It’s hard: I’m not sure this burger has that pure, simple flavour that a really great burger has without being boring, but I could definitely eat this again.

32/100 best Time Out dishes

Salt beef bagel at Brick Lane Beigel Bake


I’m surprised they don’t call this dish ‘salt beef with a bagel garnish’! As you can see from the photo, the amount of meat you get in this sandwich is beyond generous.

But have they compromised on quality in the process? I’d have to say no, since this is some of the most succulent, flavourful, almost mellow beef I’ve tasted.

Despite the size, you almost feel like you could line up another: rather than leaving you heavy and greasy, the salting process takes the edge off the fat, resulting in a meaty but not too heavy mountain.

“Some of the most succulent, flavourful, almost mellow beef I’ve tasted”

Of course, the bagels are the eponymous star of this outlet. I’ve made many a trip to Brick Lane to avail myself of a half dozen of these beauties, and until you’ve tasted the real deal, you’ve had a raw one. Supermarket bagels are a totally different beast to these soft but chewy toruses. I’d recommend investing in several: after a day or two they’re perfect to toast, and take on a crispy, light patina just right for absorbing melting butter.

Their smoked salmon and cream cheese bagel is also a bargain at just £1.70! Any Jewish mother could recommend!

But will I be back for another salt beef extravaganza? You bet I will be.

12/100 best London dishes

Classic beef pho at Cay Tre


A big bowl of south-east Asian noodles is always warming and comforting, especially when you’re drenched in a sudden October shower. This bowl had the right mix of aromatic, sweet, and, with the addition of the red chilli served with other herbs on the side, heat. Hand-made noodles were a cut above the standard packet fare.

“I’d happily have a party at Cay Tre, with tastier food than, say, Wagamama. But would I rush back for this pho? Unclear.”

The star of the show was the beef. Some slices of grilled beef and some melting brisket were both spot on, and took on the fresh crispness of the broth while still being warm and luxurious.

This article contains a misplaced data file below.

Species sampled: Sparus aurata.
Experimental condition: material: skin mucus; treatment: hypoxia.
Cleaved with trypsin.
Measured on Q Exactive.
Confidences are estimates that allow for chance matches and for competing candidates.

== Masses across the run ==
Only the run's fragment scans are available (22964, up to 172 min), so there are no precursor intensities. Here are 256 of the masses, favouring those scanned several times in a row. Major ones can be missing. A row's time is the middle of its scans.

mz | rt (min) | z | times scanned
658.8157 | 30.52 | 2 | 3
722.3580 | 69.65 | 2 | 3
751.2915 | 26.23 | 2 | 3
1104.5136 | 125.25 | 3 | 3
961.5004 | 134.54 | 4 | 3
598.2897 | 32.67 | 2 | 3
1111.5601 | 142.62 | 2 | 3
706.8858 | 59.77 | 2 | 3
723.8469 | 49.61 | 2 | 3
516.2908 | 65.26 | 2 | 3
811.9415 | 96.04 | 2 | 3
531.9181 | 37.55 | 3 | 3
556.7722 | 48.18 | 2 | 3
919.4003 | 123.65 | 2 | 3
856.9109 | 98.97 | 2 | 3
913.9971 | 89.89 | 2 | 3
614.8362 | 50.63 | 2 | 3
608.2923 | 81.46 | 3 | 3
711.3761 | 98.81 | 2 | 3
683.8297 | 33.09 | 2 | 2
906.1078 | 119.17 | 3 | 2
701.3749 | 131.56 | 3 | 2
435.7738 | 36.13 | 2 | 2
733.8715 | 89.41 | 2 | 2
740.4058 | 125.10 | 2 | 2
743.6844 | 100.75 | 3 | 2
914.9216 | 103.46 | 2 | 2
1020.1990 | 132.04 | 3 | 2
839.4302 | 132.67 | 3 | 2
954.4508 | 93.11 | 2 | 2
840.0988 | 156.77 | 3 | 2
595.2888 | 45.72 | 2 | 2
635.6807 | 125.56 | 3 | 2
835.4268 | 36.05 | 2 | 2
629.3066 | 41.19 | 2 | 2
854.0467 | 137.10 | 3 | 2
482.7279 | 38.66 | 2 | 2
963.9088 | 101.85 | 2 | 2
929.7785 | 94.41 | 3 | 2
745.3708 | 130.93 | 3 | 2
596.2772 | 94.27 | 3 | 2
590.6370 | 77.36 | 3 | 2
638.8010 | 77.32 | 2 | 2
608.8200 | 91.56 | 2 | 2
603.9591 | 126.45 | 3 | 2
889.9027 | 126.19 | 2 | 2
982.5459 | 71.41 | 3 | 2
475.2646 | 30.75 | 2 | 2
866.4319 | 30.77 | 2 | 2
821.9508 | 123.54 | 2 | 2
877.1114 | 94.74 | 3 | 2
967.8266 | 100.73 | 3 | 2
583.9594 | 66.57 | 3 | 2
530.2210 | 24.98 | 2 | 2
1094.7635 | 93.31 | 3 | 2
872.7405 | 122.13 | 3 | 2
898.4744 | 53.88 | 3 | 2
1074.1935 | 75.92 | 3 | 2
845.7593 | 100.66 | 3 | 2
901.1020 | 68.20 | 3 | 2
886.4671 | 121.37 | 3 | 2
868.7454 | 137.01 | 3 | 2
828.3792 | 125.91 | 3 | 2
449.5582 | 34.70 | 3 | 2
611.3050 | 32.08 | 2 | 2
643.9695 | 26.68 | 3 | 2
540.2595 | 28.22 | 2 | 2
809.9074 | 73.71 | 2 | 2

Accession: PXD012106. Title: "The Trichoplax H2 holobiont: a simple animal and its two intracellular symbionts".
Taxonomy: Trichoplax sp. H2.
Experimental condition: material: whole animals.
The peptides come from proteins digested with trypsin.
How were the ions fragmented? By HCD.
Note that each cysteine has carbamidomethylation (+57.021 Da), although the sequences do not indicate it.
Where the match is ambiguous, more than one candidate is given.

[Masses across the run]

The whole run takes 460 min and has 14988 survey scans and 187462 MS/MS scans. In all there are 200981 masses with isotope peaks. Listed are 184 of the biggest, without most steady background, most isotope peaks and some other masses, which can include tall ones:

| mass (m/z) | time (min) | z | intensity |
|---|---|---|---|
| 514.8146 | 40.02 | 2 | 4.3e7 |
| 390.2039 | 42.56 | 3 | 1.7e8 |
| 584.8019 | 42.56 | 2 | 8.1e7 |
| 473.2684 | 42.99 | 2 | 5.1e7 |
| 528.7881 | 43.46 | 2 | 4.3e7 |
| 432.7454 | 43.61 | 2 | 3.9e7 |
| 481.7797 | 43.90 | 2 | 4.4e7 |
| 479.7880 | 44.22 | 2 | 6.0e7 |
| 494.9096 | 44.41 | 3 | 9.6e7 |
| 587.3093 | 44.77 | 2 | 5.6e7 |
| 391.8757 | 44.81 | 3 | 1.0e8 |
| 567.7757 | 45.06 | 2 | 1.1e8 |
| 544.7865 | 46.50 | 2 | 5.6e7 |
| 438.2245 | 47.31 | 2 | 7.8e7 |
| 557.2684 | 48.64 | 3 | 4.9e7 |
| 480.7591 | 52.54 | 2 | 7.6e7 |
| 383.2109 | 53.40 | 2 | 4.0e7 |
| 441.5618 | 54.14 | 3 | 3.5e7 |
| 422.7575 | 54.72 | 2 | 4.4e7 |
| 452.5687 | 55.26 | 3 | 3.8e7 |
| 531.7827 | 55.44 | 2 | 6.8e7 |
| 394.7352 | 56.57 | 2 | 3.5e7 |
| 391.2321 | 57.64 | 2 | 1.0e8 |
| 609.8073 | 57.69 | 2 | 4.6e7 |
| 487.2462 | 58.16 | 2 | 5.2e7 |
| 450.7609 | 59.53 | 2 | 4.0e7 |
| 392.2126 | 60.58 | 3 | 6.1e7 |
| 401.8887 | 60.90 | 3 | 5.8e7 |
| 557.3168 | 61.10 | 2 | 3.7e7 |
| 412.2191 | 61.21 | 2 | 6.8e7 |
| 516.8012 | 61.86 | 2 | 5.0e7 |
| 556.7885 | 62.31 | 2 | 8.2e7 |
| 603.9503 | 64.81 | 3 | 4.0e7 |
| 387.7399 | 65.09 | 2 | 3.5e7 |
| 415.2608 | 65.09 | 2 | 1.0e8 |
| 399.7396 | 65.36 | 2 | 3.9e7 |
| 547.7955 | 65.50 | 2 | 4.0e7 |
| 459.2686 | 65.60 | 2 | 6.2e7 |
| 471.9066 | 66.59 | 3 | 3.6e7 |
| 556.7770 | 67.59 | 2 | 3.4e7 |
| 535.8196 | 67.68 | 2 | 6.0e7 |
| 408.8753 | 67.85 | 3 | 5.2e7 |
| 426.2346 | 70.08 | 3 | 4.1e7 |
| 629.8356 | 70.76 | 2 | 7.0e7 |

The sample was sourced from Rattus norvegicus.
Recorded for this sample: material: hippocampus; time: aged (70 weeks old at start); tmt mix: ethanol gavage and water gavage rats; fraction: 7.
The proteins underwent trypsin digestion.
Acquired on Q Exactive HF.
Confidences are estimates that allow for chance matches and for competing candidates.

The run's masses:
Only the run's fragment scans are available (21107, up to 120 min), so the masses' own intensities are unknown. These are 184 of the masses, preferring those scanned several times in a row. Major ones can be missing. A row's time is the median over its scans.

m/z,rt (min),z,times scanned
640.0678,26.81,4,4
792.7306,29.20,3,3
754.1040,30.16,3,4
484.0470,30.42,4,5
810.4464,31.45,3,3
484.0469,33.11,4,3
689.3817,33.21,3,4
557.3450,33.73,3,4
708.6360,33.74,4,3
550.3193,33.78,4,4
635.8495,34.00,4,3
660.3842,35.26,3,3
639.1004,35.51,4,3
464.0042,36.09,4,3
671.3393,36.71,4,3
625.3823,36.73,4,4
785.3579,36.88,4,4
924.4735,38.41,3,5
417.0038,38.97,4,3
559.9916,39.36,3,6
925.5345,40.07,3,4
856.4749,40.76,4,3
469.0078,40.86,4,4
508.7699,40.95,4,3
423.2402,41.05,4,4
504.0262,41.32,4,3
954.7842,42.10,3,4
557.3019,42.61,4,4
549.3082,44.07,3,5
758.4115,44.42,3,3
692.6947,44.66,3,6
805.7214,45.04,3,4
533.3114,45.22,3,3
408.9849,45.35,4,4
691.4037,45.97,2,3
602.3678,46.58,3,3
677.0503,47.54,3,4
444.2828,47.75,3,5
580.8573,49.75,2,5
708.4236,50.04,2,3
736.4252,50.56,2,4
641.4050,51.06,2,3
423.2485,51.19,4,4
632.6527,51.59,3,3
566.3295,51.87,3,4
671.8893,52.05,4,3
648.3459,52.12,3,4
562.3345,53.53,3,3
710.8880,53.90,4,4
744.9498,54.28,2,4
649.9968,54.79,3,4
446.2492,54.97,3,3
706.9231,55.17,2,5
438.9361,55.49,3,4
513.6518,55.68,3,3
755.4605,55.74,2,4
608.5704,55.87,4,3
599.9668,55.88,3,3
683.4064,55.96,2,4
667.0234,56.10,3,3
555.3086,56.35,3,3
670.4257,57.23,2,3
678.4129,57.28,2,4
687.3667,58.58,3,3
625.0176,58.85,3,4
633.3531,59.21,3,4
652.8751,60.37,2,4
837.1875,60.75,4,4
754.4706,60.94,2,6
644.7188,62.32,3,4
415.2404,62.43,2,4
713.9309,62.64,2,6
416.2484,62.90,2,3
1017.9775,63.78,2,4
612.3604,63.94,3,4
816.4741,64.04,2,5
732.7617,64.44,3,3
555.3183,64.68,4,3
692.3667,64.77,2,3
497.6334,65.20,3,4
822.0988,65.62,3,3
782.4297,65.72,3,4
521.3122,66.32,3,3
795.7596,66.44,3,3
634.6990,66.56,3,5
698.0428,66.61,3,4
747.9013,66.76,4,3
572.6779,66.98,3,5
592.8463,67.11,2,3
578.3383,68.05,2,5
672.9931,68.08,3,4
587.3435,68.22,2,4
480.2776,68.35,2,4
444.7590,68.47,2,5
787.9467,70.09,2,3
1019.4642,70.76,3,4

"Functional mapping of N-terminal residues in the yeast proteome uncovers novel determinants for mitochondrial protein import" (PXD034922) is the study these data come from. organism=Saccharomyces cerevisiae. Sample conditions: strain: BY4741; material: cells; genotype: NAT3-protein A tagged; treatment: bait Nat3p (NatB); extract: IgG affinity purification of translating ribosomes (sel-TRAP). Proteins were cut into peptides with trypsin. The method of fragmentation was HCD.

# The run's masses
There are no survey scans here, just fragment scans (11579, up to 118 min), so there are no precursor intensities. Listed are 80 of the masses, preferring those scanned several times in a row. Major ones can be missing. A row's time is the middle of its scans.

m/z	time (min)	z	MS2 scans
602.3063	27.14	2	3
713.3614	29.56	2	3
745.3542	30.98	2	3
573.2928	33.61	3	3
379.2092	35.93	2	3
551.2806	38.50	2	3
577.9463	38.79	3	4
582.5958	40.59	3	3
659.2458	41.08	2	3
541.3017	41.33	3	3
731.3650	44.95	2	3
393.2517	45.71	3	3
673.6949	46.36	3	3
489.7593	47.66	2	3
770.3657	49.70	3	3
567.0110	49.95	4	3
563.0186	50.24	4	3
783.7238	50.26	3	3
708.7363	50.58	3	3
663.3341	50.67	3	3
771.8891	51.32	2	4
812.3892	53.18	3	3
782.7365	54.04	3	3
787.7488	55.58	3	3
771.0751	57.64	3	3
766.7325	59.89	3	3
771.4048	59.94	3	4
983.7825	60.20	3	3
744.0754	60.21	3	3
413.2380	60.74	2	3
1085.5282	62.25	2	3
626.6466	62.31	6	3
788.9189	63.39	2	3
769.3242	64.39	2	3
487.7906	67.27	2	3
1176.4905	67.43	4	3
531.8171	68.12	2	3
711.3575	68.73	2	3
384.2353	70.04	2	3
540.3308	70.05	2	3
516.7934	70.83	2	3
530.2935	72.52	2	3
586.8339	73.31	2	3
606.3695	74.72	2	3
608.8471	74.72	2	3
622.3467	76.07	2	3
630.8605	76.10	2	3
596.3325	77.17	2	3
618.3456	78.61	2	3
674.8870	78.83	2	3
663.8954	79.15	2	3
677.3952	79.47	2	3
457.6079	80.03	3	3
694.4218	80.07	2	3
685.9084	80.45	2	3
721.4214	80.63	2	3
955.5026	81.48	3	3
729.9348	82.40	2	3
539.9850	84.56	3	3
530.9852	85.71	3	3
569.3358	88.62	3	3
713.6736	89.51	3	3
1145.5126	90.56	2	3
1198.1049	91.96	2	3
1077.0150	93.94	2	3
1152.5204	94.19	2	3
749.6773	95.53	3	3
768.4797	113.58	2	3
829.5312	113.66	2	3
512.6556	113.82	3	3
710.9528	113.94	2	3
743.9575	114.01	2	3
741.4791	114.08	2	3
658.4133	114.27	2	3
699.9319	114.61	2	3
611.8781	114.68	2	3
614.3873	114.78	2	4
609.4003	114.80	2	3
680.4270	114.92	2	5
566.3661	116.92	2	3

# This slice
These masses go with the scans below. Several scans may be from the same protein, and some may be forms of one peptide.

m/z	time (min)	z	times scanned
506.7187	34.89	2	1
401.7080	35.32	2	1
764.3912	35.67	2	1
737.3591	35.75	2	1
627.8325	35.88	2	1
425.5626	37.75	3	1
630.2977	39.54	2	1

I wasn’t terrible enamoured with the decision to serve a (huge) pile of herbs and beansprouts on the side. Perhaps I’m being a philistine (and, yes, I know many places serve pho in this way), but getting you to flavour your own stock seemed to shirk the responsibility of creating a delicious dish. This isn’t Koya with its amazing walnut miso concoction. Perhaps I should have just dumped my whole plate of herbs into the bowl, but anything else amounts to Mongolian hotpot, where the only one to blame if you don’t like the mix is yourself. This was only emphasized by one companion who fished out the onion, which had been served in the bowl.

The other downer was that I tried someone else’s spicy-garlicky pho, and thought that broth was really spectacular. In the end, I’d happily have a party at Cay Tre, with tastier food than, say, Wagamama. But would I rush back for this pho? Unclear.

71/100 top dishes on London


Beef Ribs at Duke’s Brew and Que

Beef Ribs

Disappointing. That’s the word that springs immediately to mind – this was one of the dishes on the list that I was really looking forward to. I love ribs (usually of the pork variety), but had had the joy of the gargantuan monsters that are beef ribs on a trip to the States, and was ready for another go at facing them.

“This is worrying…”

“This is worrying…”, I said to Rachael, lifting the steak knife sat on the tray next to the ribs, slaw and pickle.

“Why?”, asks Rachael.

“Surely we shouldn’t need a steak knife? The meat should just melt off the bone”. I was joking, but the moment I said it I had a feeling this wasn’t such a silly thought. Indeed, my first major complaint was the texture.